Venice is an extraordinary city in terms of its architecture, history, and lifestyle. The whole world knows it as a city on water, the center of masquerades, and the motherland of Marco Polo and Antonio Vivaldi. It has the most expensive housing, products, and even transport. Despite everything, over 18 million tourists visit it annually and fall in love with Venice at first sight. What is this place? And why does it attract tourists all over the world like a magnet?
Boroughs of Venice
Venice is a real museum in the open air and the cultural center of Italy. Every building here is priceless, every stone hides an extraordinary legend. We picked up the most iconic tourist destinations that you can’t miss. We also included some secrets pearls of Venice for all the fans on non-trivial tourism.
A brief history of Venice
As the shipping industry and navigation were developing, Venice became the main transportation node. The silk, spices, coffee, and rice came to Europe through Venice. Many of those things had more value than gold. In the Middle Age, the city was actively developing and replenished the treasury for the account of crusades. Local authorities annexed the continental regions known as the Terraferma to enhance their might.
The decay of the city on water began in the XV century. Humanity was on the verge of great geographical discoveries. The might and power of Venice were lost and the majority of the continental territories passed to Austria.
Venice had been independent for thousands of years. However, it lost its status in 1797 before Napoleon. It survived many decays! It got its second wind after the opening of the Suez Canal. Tourists from various countries came to the city to departure to the East. Before they leave, they would admire the magnificent architecture in the city. Later, this popularity among tourists gave a stimulus to found the Venice Film Festival in 1932 and the Carnival of Venice that is held annually in February. These events still draw thousands of guests to the city on water.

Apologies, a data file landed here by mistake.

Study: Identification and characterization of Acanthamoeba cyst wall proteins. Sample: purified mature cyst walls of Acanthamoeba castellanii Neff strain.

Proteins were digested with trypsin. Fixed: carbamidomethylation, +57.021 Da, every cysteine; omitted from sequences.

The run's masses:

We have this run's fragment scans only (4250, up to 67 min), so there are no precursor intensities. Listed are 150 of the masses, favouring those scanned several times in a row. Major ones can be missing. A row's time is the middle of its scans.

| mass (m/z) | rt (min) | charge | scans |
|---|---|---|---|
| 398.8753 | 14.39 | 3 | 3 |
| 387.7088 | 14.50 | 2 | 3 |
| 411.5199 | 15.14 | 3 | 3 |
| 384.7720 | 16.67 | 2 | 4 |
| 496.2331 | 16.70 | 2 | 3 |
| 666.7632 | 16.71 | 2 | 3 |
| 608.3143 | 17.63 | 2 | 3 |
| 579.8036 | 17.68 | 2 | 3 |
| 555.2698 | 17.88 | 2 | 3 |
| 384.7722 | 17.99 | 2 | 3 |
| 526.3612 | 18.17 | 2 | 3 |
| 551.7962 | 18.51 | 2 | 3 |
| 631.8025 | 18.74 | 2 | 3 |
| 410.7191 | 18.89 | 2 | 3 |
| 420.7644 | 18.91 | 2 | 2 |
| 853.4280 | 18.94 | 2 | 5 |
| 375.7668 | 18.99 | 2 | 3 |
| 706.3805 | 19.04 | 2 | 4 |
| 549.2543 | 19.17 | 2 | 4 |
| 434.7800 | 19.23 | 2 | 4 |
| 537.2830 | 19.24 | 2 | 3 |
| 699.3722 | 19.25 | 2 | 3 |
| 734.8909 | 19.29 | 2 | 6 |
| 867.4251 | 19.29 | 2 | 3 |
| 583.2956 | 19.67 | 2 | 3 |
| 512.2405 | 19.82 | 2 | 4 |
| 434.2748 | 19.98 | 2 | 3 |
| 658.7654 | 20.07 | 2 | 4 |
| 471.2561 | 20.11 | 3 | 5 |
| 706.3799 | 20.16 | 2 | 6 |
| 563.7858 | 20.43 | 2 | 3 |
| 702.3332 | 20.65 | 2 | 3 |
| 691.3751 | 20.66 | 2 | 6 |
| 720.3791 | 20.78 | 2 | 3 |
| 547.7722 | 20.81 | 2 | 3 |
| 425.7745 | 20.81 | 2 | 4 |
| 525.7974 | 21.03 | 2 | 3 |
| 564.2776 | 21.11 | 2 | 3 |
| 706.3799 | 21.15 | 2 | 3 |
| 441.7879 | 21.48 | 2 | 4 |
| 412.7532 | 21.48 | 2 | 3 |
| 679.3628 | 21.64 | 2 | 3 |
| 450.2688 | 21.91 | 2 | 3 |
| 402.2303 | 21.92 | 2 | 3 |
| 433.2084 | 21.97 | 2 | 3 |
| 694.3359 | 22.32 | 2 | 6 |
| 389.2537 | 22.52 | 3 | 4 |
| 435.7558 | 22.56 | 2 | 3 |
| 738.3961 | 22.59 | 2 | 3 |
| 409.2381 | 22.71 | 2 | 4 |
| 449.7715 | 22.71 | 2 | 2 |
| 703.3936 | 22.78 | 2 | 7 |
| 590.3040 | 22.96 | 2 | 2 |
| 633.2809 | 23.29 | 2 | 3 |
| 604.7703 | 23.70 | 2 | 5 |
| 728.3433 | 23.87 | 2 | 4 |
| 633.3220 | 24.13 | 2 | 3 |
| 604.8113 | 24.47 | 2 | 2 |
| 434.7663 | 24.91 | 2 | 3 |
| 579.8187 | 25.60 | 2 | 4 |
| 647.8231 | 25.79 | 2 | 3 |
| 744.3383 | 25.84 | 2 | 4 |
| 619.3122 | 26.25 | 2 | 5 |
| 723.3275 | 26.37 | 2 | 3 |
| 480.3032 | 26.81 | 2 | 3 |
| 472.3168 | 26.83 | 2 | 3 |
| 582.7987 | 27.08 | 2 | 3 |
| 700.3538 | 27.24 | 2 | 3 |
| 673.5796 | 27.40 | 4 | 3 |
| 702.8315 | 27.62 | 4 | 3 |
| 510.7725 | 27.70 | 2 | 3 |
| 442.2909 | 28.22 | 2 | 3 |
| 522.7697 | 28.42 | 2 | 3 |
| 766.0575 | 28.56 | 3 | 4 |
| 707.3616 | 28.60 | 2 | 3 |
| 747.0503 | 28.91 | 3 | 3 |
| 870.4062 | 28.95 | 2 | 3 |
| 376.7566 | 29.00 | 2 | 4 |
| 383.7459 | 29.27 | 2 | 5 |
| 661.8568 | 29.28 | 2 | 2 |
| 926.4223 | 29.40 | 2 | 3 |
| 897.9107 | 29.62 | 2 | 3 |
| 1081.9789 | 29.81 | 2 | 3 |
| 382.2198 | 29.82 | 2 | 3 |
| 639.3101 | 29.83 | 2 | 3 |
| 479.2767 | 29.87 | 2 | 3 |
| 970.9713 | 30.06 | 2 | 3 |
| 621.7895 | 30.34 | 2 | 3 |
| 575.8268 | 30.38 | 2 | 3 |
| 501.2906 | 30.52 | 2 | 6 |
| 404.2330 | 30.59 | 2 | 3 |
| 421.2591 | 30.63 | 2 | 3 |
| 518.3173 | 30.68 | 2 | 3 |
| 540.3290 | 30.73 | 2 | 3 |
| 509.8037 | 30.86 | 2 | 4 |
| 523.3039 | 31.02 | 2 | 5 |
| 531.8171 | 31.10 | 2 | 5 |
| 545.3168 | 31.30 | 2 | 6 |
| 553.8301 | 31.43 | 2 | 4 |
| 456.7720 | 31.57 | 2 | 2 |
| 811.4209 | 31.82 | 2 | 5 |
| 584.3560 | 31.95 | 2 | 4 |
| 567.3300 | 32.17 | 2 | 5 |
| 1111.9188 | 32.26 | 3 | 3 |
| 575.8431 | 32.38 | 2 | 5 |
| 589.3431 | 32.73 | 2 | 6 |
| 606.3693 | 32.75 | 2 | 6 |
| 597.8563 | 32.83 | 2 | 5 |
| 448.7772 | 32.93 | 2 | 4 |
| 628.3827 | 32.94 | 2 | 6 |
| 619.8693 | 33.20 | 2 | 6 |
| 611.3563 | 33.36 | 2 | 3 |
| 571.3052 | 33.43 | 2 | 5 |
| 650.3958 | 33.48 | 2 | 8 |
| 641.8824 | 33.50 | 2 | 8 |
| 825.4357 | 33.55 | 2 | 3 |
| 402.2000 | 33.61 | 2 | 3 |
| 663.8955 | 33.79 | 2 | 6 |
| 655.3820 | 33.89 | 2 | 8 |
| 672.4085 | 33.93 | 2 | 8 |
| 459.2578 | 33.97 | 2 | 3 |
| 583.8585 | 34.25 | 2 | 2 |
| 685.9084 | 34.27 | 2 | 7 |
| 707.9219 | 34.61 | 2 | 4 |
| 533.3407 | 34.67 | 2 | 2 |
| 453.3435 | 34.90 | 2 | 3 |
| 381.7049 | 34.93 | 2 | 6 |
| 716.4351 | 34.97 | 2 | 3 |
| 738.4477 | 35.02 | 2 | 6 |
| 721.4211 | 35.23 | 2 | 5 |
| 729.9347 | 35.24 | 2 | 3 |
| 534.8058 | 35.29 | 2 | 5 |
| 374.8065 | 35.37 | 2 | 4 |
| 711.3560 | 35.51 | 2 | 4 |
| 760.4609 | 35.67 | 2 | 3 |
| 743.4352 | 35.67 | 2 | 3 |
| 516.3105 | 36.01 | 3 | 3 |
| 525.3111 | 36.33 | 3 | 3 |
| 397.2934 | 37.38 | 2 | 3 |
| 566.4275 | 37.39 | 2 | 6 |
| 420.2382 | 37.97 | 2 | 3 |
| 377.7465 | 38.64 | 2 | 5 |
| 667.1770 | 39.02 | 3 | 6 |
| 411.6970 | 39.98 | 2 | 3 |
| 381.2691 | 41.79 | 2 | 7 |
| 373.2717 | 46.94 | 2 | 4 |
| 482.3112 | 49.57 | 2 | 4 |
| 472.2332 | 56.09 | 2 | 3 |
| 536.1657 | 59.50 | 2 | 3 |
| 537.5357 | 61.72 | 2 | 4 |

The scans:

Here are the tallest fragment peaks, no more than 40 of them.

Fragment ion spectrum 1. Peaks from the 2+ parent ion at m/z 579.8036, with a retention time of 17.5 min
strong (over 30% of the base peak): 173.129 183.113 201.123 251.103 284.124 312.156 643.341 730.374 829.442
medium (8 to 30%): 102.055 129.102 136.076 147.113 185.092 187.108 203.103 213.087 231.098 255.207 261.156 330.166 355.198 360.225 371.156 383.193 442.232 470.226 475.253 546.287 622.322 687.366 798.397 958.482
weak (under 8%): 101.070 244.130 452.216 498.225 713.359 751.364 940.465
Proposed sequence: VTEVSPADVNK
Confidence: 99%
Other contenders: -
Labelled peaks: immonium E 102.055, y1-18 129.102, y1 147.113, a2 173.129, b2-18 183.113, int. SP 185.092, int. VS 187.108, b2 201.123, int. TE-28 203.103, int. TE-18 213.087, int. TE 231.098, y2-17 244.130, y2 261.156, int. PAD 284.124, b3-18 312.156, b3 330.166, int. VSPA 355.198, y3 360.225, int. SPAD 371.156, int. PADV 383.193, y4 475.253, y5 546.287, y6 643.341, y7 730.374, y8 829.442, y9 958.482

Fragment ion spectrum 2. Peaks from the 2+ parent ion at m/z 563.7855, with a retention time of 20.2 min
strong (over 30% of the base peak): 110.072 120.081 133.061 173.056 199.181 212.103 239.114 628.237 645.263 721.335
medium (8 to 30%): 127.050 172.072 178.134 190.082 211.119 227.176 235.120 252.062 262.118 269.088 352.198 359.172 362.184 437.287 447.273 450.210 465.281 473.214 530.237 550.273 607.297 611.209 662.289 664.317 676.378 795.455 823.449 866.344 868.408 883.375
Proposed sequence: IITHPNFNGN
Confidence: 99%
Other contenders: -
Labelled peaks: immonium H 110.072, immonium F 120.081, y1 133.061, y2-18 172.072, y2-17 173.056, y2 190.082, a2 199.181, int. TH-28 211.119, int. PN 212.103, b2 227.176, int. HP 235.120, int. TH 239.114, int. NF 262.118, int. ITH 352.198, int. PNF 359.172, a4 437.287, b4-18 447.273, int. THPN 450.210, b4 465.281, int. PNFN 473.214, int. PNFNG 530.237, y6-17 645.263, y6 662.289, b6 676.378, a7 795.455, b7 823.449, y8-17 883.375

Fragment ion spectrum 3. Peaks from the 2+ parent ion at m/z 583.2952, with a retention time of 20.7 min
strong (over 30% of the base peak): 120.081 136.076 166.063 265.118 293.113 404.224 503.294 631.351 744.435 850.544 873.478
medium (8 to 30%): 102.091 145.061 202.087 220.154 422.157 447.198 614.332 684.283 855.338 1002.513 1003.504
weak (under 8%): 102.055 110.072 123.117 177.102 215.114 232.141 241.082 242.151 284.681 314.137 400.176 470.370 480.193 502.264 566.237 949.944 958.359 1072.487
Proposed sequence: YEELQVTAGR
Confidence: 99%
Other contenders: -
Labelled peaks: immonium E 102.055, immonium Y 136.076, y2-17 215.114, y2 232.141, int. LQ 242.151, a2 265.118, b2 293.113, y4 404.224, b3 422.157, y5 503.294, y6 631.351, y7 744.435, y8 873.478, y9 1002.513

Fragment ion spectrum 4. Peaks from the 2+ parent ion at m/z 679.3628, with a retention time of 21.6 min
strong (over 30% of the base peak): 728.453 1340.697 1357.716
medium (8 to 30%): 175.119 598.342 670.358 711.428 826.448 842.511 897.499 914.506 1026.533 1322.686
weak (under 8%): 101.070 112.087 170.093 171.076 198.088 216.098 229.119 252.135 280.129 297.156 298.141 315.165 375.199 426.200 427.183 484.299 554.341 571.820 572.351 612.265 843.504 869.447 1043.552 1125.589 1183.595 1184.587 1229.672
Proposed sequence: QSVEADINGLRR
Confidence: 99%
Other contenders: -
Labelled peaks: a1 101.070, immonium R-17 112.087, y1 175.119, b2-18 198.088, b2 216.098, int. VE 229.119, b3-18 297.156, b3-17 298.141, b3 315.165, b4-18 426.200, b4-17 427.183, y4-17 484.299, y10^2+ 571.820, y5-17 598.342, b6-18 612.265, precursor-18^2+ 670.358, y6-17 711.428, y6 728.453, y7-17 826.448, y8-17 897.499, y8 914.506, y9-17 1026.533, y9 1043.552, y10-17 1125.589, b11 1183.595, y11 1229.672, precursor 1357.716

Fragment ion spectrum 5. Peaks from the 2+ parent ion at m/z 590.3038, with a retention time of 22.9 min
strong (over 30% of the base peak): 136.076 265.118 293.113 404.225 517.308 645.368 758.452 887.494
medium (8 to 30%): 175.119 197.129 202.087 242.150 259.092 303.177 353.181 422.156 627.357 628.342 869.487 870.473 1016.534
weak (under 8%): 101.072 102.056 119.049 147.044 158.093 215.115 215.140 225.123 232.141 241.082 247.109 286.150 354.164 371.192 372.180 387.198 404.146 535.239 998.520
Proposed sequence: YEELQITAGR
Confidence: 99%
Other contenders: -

Nowadays, Venice is facing another problem. On the one hand, tourists are the only source of income. On the other hand, the number of visitors is mind-blowing. Local citizens turned into the staff of attendants. Adding the fact that the city is gradually sinking, we get the logical dissatisfaction of local citizens. Today, Venice allows only a limited number of tourists, has two types of prices (for locals and travelers), and plenty of prohibitions (for example, selfie sticks are forbidden). But even these facts don’t scare the adventure seekers and fans of the beautiful. They rush to see the gorgeous Ca' d'Oro, Doge's Palace, the romantic Bridge of Sighs and the oldest Rialto Bridge, the district of Murano, and other iconic places.
Before the trip, you should calculate the approximate budget that you will require for the travel:
|from 86 €/night||from 131 €/night||Start - 6.26 €, 1km - 2.3 €||1.6 €/liter||60 € for 2 person|
The best time to visit Venice
Let’s talk about fine. Implementation of regulations and rules is treated seriously in Venice. It’s vital to know what you can be fined for and what you must not do. For example, a fine for feeding doves is 200 euros. Ar Piazza San Marco you can sit, lay and eat only in special places, otherwise be ready to pay 200 euros. A swim in canals can cost you 500 euros. If you skate, ride a bike or a push-cycle (this concerns children as well) in the center of the city, be ready to pay 100 euros for this activity.